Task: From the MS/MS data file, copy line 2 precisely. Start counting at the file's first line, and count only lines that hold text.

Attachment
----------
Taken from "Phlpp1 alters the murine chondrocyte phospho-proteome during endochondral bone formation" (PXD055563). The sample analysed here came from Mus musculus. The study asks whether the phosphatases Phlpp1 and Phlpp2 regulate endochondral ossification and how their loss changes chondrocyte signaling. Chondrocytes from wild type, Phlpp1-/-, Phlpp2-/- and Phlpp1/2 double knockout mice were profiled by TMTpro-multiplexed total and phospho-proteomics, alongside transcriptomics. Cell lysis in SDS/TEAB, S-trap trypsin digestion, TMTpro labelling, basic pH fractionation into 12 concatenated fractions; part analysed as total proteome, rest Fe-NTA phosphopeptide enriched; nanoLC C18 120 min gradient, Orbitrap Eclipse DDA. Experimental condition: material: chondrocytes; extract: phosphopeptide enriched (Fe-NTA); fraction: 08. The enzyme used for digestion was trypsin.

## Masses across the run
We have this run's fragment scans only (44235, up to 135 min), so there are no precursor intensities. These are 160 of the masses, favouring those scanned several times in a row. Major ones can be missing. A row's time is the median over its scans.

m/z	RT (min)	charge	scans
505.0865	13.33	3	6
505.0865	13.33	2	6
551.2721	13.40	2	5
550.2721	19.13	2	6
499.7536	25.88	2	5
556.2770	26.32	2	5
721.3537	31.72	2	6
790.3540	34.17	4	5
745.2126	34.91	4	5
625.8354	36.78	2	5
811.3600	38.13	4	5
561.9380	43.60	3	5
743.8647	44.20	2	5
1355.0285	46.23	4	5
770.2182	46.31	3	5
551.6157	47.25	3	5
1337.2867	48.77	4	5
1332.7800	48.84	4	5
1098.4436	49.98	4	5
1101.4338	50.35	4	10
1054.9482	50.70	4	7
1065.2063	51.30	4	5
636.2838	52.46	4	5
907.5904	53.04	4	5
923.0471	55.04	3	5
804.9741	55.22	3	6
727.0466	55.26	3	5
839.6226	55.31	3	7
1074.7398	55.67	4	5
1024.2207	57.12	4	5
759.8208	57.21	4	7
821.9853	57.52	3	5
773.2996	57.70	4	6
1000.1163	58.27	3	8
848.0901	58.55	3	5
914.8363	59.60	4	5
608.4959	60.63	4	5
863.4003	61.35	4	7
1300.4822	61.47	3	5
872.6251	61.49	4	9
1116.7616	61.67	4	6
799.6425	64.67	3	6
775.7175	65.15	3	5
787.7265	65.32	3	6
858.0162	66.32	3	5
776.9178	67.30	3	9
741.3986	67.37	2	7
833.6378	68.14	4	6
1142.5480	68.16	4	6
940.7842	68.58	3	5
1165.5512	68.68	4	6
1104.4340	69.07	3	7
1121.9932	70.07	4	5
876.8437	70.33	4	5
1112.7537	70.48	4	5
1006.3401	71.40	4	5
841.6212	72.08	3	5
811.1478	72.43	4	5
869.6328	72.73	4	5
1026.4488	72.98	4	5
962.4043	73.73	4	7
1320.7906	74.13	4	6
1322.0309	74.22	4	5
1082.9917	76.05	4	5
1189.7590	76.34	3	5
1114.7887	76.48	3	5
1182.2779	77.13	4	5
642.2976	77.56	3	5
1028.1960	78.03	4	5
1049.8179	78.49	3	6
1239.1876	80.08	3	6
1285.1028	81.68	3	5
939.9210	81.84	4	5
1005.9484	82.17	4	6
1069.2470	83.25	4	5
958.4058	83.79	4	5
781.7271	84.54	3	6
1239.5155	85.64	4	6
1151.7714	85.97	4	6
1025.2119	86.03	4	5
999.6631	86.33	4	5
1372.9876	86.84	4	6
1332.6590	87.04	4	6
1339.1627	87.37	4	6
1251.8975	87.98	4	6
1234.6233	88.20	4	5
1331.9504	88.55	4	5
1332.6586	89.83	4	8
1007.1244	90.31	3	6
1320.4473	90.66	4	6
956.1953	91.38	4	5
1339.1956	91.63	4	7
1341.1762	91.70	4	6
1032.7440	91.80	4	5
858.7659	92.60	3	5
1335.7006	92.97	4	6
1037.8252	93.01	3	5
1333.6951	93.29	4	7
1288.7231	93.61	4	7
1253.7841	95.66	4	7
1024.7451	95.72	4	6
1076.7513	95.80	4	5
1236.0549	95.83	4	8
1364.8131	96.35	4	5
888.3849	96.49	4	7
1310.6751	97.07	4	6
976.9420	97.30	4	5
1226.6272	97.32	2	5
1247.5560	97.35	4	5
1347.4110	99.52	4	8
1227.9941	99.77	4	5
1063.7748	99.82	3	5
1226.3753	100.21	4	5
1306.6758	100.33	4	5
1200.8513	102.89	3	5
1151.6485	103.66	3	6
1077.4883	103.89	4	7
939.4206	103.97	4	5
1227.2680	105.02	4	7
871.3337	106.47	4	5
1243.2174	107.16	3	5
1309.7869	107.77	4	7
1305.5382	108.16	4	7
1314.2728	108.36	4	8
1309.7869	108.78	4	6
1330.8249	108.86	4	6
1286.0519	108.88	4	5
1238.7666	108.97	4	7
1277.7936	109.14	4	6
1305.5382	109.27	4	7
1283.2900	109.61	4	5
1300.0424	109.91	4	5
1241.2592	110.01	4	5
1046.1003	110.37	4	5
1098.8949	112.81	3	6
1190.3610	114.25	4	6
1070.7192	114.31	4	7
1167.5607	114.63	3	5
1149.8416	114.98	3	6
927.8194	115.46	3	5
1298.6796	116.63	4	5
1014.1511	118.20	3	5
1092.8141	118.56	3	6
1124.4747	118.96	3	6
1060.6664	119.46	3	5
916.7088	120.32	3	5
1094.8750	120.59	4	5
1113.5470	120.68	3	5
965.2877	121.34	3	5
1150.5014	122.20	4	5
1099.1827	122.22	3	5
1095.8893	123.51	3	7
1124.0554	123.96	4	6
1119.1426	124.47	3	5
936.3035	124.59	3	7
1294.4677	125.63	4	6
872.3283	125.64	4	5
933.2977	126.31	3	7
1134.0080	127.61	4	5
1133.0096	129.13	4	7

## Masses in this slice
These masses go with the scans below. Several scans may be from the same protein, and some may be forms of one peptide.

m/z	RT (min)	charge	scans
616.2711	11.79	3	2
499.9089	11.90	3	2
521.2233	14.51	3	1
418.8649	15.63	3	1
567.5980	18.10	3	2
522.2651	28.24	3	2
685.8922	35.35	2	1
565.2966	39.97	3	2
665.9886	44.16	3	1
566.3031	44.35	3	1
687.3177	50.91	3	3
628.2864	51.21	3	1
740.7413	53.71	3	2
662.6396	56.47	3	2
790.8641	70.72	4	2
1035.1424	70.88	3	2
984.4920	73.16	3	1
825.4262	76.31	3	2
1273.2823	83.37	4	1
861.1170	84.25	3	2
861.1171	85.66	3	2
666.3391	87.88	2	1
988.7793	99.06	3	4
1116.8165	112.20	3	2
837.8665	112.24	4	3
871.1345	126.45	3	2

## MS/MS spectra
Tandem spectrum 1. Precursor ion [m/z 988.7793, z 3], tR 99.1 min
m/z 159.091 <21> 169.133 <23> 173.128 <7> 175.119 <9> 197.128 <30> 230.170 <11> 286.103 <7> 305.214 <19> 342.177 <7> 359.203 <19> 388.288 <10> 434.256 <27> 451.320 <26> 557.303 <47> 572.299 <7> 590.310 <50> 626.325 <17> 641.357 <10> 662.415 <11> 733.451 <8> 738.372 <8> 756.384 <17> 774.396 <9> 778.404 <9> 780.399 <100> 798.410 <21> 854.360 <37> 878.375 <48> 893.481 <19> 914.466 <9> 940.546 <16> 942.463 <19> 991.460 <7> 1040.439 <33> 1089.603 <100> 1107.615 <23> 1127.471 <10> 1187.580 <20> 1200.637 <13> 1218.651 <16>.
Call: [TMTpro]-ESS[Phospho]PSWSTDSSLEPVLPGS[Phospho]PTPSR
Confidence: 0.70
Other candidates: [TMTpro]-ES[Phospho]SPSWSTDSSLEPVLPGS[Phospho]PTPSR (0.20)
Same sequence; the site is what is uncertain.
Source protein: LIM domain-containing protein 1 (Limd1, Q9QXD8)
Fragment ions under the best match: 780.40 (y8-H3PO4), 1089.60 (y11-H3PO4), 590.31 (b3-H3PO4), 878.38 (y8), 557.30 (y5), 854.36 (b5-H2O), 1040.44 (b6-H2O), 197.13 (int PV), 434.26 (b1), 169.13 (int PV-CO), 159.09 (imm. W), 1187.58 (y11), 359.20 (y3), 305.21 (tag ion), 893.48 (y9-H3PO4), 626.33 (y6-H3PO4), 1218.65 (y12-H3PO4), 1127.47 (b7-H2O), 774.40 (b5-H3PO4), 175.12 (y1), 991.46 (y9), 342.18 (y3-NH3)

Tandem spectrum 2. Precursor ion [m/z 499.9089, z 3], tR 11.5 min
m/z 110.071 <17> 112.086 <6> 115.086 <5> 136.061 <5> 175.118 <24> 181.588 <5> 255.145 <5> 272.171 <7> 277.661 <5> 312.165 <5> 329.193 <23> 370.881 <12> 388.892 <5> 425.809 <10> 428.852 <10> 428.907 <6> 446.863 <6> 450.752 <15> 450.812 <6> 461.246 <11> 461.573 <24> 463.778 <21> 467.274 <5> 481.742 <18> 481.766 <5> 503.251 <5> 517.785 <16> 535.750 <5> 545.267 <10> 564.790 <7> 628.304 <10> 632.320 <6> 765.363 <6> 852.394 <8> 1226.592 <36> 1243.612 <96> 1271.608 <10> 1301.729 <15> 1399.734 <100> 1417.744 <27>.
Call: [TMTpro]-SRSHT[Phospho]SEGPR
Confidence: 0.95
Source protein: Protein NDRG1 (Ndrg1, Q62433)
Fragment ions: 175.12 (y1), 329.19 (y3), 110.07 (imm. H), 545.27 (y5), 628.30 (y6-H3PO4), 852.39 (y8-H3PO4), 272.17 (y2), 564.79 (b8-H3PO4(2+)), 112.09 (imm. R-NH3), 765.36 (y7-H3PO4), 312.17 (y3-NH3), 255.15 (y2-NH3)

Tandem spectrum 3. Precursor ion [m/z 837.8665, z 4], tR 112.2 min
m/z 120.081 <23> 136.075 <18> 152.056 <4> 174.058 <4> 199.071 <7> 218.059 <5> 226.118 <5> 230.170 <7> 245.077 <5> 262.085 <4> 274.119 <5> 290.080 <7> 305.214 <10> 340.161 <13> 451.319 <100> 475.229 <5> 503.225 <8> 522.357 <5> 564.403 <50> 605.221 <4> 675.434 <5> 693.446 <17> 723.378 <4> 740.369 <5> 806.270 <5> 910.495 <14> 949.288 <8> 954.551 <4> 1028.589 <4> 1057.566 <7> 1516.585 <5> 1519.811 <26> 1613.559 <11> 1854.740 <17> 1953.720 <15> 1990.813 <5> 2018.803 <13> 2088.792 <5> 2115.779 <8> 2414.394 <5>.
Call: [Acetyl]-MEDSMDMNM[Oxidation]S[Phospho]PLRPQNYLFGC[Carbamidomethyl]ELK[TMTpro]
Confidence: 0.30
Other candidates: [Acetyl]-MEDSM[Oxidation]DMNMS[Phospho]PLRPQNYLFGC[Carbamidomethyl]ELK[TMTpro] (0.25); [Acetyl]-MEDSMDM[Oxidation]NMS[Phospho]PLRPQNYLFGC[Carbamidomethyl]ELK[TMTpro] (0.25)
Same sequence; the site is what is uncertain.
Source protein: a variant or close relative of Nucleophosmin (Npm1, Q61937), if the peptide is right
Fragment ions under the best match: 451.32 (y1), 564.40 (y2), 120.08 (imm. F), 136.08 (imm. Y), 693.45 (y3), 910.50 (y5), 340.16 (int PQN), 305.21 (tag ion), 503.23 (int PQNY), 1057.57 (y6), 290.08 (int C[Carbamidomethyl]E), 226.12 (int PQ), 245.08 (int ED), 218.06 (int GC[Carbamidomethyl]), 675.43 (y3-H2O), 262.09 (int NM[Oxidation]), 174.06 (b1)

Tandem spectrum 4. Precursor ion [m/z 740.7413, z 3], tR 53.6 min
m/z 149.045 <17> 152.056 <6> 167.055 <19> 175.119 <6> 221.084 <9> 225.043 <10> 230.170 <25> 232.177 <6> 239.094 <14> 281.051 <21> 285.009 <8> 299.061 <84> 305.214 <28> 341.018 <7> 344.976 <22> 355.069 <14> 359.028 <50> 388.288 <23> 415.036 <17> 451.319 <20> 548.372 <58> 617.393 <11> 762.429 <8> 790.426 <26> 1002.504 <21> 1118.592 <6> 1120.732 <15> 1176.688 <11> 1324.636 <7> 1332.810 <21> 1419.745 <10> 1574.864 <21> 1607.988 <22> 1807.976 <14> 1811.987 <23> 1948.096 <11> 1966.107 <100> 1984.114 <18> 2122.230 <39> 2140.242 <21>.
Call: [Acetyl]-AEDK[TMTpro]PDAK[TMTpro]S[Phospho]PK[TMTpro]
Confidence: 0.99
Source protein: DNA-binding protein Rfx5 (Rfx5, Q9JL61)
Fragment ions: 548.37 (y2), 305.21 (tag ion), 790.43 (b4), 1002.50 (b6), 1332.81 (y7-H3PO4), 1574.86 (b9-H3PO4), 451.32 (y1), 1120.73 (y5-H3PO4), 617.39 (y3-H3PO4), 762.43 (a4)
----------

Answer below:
## Masses across the run